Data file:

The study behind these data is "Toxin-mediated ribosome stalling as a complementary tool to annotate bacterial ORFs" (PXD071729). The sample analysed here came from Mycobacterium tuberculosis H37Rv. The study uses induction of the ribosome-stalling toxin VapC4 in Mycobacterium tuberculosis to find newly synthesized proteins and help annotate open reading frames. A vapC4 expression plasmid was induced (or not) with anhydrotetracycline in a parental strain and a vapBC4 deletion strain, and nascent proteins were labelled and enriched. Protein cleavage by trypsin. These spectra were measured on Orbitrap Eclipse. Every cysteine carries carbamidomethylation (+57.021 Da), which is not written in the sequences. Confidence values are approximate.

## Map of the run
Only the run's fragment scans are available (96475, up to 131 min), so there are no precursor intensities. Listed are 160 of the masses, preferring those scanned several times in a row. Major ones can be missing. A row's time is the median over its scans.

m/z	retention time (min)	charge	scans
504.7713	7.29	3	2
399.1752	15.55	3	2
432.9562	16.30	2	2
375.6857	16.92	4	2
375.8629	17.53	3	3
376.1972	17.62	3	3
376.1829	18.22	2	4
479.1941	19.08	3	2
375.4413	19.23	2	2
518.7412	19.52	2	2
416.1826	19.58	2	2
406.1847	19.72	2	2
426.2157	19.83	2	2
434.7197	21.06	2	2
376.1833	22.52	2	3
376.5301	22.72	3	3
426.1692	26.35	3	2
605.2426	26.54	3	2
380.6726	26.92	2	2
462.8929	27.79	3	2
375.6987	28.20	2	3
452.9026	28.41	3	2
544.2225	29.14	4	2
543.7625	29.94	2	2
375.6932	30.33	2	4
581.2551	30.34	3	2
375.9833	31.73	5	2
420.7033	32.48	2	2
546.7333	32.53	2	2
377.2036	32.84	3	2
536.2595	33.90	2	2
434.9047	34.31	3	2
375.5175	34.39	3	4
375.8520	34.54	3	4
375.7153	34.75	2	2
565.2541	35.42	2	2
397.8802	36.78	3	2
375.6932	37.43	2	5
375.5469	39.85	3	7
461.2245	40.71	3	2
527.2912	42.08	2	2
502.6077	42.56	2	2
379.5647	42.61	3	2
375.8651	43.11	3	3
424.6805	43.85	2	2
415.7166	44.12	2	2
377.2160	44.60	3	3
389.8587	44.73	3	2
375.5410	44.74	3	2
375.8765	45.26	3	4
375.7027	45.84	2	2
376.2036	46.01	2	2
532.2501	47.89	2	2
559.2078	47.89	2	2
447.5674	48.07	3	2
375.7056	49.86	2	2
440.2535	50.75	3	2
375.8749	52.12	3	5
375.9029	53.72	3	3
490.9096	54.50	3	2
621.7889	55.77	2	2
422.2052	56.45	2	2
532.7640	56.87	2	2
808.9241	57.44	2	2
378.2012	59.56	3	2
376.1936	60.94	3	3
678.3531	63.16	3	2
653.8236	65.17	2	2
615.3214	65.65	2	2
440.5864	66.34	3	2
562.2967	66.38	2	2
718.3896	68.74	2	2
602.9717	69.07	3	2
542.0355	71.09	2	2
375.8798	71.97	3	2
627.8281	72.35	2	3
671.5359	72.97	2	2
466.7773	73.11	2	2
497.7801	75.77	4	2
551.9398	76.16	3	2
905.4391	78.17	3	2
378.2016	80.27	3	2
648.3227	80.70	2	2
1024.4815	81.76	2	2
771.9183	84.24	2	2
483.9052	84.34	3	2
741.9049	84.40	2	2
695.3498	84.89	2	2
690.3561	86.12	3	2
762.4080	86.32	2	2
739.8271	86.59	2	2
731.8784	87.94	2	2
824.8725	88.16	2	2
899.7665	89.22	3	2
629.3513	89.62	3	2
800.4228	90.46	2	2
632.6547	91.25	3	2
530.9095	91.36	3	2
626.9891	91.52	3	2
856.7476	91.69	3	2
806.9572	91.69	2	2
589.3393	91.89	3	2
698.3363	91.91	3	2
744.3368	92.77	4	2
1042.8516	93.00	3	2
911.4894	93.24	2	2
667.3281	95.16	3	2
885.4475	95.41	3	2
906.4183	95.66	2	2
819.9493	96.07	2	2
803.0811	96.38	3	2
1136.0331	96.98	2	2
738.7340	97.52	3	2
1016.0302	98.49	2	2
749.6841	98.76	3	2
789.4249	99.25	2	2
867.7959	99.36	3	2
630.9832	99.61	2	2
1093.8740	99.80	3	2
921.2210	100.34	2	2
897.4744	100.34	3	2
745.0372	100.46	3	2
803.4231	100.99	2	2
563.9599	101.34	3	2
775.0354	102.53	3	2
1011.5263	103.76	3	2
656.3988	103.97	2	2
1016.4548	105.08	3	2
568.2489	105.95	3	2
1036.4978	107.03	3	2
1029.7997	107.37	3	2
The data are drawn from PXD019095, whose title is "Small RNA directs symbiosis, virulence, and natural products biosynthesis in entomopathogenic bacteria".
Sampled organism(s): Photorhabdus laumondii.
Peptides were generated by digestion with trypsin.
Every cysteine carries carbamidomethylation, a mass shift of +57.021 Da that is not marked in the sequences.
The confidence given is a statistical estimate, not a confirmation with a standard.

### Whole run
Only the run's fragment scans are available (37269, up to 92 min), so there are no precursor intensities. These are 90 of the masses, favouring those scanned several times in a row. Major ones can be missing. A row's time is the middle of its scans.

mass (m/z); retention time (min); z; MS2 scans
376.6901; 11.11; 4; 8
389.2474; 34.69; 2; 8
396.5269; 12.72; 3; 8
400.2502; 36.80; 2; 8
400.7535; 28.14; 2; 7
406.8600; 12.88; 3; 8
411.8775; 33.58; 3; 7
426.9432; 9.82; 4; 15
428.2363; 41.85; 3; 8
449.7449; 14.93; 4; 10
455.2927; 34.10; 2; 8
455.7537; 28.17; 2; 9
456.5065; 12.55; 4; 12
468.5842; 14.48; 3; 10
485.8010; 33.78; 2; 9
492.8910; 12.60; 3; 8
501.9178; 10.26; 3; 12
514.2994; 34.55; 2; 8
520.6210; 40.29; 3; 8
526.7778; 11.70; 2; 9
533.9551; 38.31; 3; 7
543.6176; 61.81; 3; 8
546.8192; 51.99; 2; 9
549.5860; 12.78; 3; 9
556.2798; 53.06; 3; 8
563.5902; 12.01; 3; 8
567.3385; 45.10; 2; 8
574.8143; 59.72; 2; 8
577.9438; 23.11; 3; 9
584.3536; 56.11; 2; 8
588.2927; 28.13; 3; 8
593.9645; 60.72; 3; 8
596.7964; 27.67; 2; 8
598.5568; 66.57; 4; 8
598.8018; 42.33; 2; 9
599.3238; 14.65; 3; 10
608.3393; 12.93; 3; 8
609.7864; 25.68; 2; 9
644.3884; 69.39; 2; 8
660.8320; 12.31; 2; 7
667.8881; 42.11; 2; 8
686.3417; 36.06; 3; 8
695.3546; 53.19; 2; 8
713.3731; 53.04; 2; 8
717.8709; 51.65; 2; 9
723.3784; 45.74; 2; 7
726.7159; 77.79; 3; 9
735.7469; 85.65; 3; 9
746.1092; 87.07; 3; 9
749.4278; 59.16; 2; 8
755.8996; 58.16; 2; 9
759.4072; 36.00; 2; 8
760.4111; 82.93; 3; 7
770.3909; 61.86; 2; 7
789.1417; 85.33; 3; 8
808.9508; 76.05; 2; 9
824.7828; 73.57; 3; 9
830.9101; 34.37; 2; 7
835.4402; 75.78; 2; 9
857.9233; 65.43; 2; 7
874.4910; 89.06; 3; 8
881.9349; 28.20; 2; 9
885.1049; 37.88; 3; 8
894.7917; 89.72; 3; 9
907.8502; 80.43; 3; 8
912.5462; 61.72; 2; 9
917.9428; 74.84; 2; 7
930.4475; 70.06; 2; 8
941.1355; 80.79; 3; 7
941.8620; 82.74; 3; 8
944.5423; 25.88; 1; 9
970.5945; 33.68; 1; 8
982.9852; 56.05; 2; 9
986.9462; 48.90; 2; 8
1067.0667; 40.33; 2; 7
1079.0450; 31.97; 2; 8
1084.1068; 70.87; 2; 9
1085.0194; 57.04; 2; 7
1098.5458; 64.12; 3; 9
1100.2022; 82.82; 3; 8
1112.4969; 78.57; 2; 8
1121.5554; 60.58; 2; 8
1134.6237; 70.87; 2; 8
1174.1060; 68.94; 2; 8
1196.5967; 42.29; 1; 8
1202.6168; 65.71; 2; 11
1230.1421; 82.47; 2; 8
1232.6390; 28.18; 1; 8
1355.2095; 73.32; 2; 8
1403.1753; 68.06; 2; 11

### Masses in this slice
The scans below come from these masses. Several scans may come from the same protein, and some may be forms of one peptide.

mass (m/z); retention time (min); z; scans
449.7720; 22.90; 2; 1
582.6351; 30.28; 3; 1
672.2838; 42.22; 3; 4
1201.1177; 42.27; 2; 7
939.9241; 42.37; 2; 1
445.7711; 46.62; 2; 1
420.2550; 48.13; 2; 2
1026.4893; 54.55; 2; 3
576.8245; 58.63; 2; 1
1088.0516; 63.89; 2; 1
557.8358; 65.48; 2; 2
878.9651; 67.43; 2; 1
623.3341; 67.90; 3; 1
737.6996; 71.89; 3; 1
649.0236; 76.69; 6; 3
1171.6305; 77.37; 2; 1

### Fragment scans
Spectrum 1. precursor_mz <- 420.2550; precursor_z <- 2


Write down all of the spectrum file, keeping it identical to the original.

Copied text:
The study behind these data is "Toxin-mediated ribosome stalling as a complementary tool to annotate bacterial ORFs" (PXD071729). The sample analysed here came from Mycobacterium tuberculosis H37Rv. The study uses induction of the ribosome-stalling toxin VapC4 in Mycobacterium tuberculosis to find newly synthesized proteins and help annotate open reading frames. A vapC4 expression plasmid was induced (or not) with anhydrotetracycline in a parental strain and a vapBC4 deletion strain, and nascent proteins were labelled and enriched. Protein cleavage by trypsin. These spectra were measured on Orbitrap Eclipse. Every cysteine carries carbamidomethylation (+57.021 Da), which is not written in the sequences. Confidence values are approximate.

## Map of the run
Only the run's fragment scans are available (96475, up to 131 min), so there are no precursor intensities. Listed are 160 of the masses, preferring those scanned several times in a row. Major ones can be missing. A row's time is the median over its scans.

m/z	retention time (min)	charge	scans
504.7713	7.29	3	2
399.1752	15.55	3	2
432.9562	16.30	2	2
375.6857	16.92	4	2
375.8629	17.53	3	3
376.1972	17.62	3	3
376.1829	18.22	2	4
479.1941	19.08	3	2
375.4413	19.23	2	2
518.7412	19.52	2	2
416.1826	19.58	2	2
406.1847	19.72	2	2
426.2157	19.83	2	2
434.7197	21.06	2	2
376.1833	22.52	2	3
376.5301	22.72	3	3
426.1692	26.35	3	2
605.2426	26.54	3	2
380.6726	26.92	2	2
462.8929	27.79	3	2
375.6987	28.20	2	3
452.9026	28.41	3	2
544.2225	29.14	4	2
543.7625	29.94	2	2
375.6932	30.33	2	4
581.2551	30.34	3	2
375.9833	31.73	5	2
420.7033	32.48	2	2
546.7333	32.53	2	2
377.2036	32.84	3	2
536.2595	33.90	2	2
434.9047	34.31	3	2
375.5175	34.39	3	4
375.8520	34.54	3	4
375.7153	34.75	2	2
565.2541	35.42	2	2
397.8802	36.78	3	2
375.6932	37.43	2	5
375.5469	39.85	3	7
461.2245	40.71	3	2
527.2912	42.08	2	2
502.6077	42.56	2	2
379.5647	42.61	3	2
375.8651	43.11	3	3
424.6805	43.85	2	2
415.7166	44.12	2	2
377.2160	44.60	3	3
389.8587	44.73	3	2
375.5410	44.74	3	2
375.8765	45.26	3	4
375.7027	45.84	2	2
376.2036	46.01	2	2
532.2501	47.89	2	2
559.2078	47.89	2	2
447.5674	48.07	3	2
375.7056	49.86	2	2
440.2535	50.75	3	2
375.8749	52.12	3	5
375.9029	53.72	3	3
490.9096	54.50	3	2
621.7889	55.77	2	2
422.2052	56.45	2	2
532.7640	56.87	2	2
808.9241	57.44	2	2
378.2012	59.56	3	2
376.1936	60.94	3	3
678.3531	63.16	3	2
653.8236	65.17	2	2
615.3214	65.65	2	2
440.5864	66.34	3	2
562.2967	66.38	2	2
718.3896	68.74	2	2
602.9717	69.07	3	2
542.0355	71.09	2	2
375.8798	71.97	3	2
627.8281	72.35	2	3
671.5359	72.97	2	2
466.7773	73.11	2	2
497.7801	75.77	4	2
551.9398	76.16	3	2
905.4391	78.17	3	2
378.2016	80.27	3	2
648.3227	80.70	2	2
1024.4815	81.76	2	2
771.9183	84.24	2	2
483.9052	84.34	3	2
741.9049	84.40	2	2
695.3498	84.89	2	2
690.3561	86.12	3	2
762.4080	86.32	2	2
739.8271	86.59	2	2
731.8784	87.94	2	2
824.8725	88.16	2	2
899.7665	89.22	3	2
629.3513	89.62	3	2
800.4228	90.46	2	2
632.6547	91.25	3	2
530.9095	91.36	3	2
626.9891	91.52	3	2
856.7476	91.69	3	2
806.9572	91.69	2	2
589.3393	91.89	3	2
698.3363	91.91	3	2
744.3368	92.77	4	2
1042.8516	93.00	3	2
911.4894	93.24	2	2
667.3281	95.16	3	2
885.4475	95.41	3	2
906.4183	95.66	2	2
819.9493	96.07	2	2
803.0811	96.38	3	2
1136.0331	96.98	2	2
738.7340	97.52	3	2
1016.0302	98.49	2	2
749.6841	98.76	3	2
789.4249	99.25	2	2
867.7959	99.36	3	2
630.9832	99.61	2	2
1093.8740	99.80	3	2
921.2210	100.34	2	2
897.4744	100.34	3	2
745.0372	100.46	3	2
803.4231	100.99	2	2
563.9599	101.34	3	2
775.0354	102.53	3	2
1011.5263	103.76	3	2
656.3988	103.97	2	2
1016.4548	105.08	3	2
568.2489	105.95	3	2
1036.4978	107.03	3	2
1029.7997	107.37	3	2
The data are drawn from PXD019095, whose title is "Small RNA directs symbiosis, virulence, and natural products biosynthesis in entomopathogenic bacteria".
Sampled organism(s): Photorhabdus laumondii.
Peptides were generated by digestion with trypsin.
Every cysteine carries carbamidomethylation, a mass shift of +57.021 Da that is not marked in the sequences.
The confidence given is a statistical estimate, not a confirmation with a standard.

### Whole run
Only the run's fragment scans are available (37269, up to 92 min), so there are no precursor intensities. These are 90 of the masses, favouring those scanned several times in a row. Major ones can be missing. A row's time is the middle of its scans.

mass (m/z); retention time (min); z; MS2 scans
376.6901; 11.11; 4; 8
389.2474; 34.69; 2; 8
396.5269; 12.72; 3; 8
400.2502; 36.80; 2; 8
400.7535; 28.14; 2; 7
406.8600; 12.88; 3; 8
411.8775; 33.58; 3; 7
426.9432; 9.82; 4; 15
428.2363; 41.85; 3; 8
449.7449; 14.93; 4; 10
455.2927; 34.10; 2; 8
455.7537; 28.17; 2; 9
456.5065; 12.55; 4; 12
468.5842; 14.48; 3; 10
485.8010; 33.78; 2; 9
492.8910; 12.60; 3; 8
501.9178; 10.26; 3; 12
514.2994; 34.55; 2; 8
520.6210; 40.29; 3; 8
526.7778; 11.70; 2; 9
533.9551; 38.31; 3; 7
543.6176; 61.81; 3; 8
546.8192; 51.99; 2; 9
549.5860; 12.78; 3; 9
556.2798; 53.06; 3; 8
563.5902; 12.01; 3; 8
567.3385; 45.10; 2; 8
574.8143; 59.72; 2; 8
577.9438; 23.11; 3; 9
584.3536; 56.11; 2; 8
588.2927; 28.13; 3; 8
593.9645; 60.72; 3; 8
596.7964; 27.67; 2; 8
598.5568; 66.57; 4; 8
598.8018; 42.33; 2; 9
599.3238; 14.65; 3; 10
608.3393; 12.93; 3; 8
609.7864; 25.68; 2; 9
644.3884; 69.39; 2; 8
660.8320; 12.31; 2; 7
667.8881; 42.11; 2; 8
686.3417; 36.06; 3; 8
695.3546; 53.19; 2; 8
713.3731; 53.04; 2; 8
717.8709; 51.65; 2; 9
723.3784; 45.74; 2; 7
726.7159; 77.79; 3; 9
735.7469; 85.65; 3; 9
746.1092; 87.07; 3; 9
749.4278; 59.16; 2; 8
755.8996; 58.16; 2; 9
759.4072; 36.00; 2; 8
760.4111; 82.93; 3; 7
770.3909; 61.86; 2; 7
789.1417; 85.33; 3; 8
808.9508; 76.05; 2; 9
824.7828; 73.57; 3; 9
830.9101; 34.37; 2; 7
835.4402; 75.78; 2; 9
857.9233; 65.43; 2; 7
874.4910; 89.06; 3; 8
881.9349; 28.20; 2; 9
885.1049; 37.88; 3; 8
894.7917; 89.72; 3; 9
907.8502; 80.43; 3; 8
912.5462; 61.72; 2; 9
917.9428; 74.84; 2; 7
930.4475; 70.06; 2; 8
941.1355; 80.79; 3; 7
941.8620; 82.74; 3; 8
944.5423; 25.88; 1; 9
970.5945; 33.68; 1; 8
982.9852; 56.05; 2; 9
986.9462; 48.90; 2; 8
1067.0667; 40.33; 2; 7
1079.0450; 31.97; 2; 8
1084.1068; 70.87; 2; 9
1085.0194; 57.04; 2; 7
1098.5458; 64.12; 3; 9
1100.2022; 82.82; 3; 8
1112.4969; 78.57; 2; 8
1121.5554; 60.58; 2; 8
1134.6237; 70.87; 2; 8
1174.1060; 68.94; 2; 8
1196.5967; 42.29; 1; 8
1202.6168; 65.71; 2; 11
1230.1421; 82.47; 2; 8
1232.6390; 28.18; 1; 8
1355.2095; 73.32; 2; 8
1403.1753; 68.06; 2; 11

### Masses in this slice
The scans below come from these masses. Several scans may come from the same protein, and some may be forms of one peptide.

mass (m/z); retention time (min); z; scans
449.7720; 22.90; 2; 1
582.6351; 30.28; 3; 1
672.2838; 42.22; 3; 4
1201.1177; 42.27; 2; 7
939.9241; 42.37; 2; 1
445.7711; 46.62; 2; 1
420.2550; 48.13; 2; 2
1026.4893; 54.55; 2; 3
576.8245; 58.63; 2; 1
1088.0516; 63.89; 2; 1
557.8358; 65.48; 2; 2
878.9651; 67.43; 2; 1
623.3341; 67.90; 3; 1
737.6996; 71.89; 3; 1
649.0236; 76.69; 6; 3
1171.6305; 77.37; 2; 1

### Fragment scans
Spectrum 1. precursor_mz <- 420.2550; precursor_z <- 2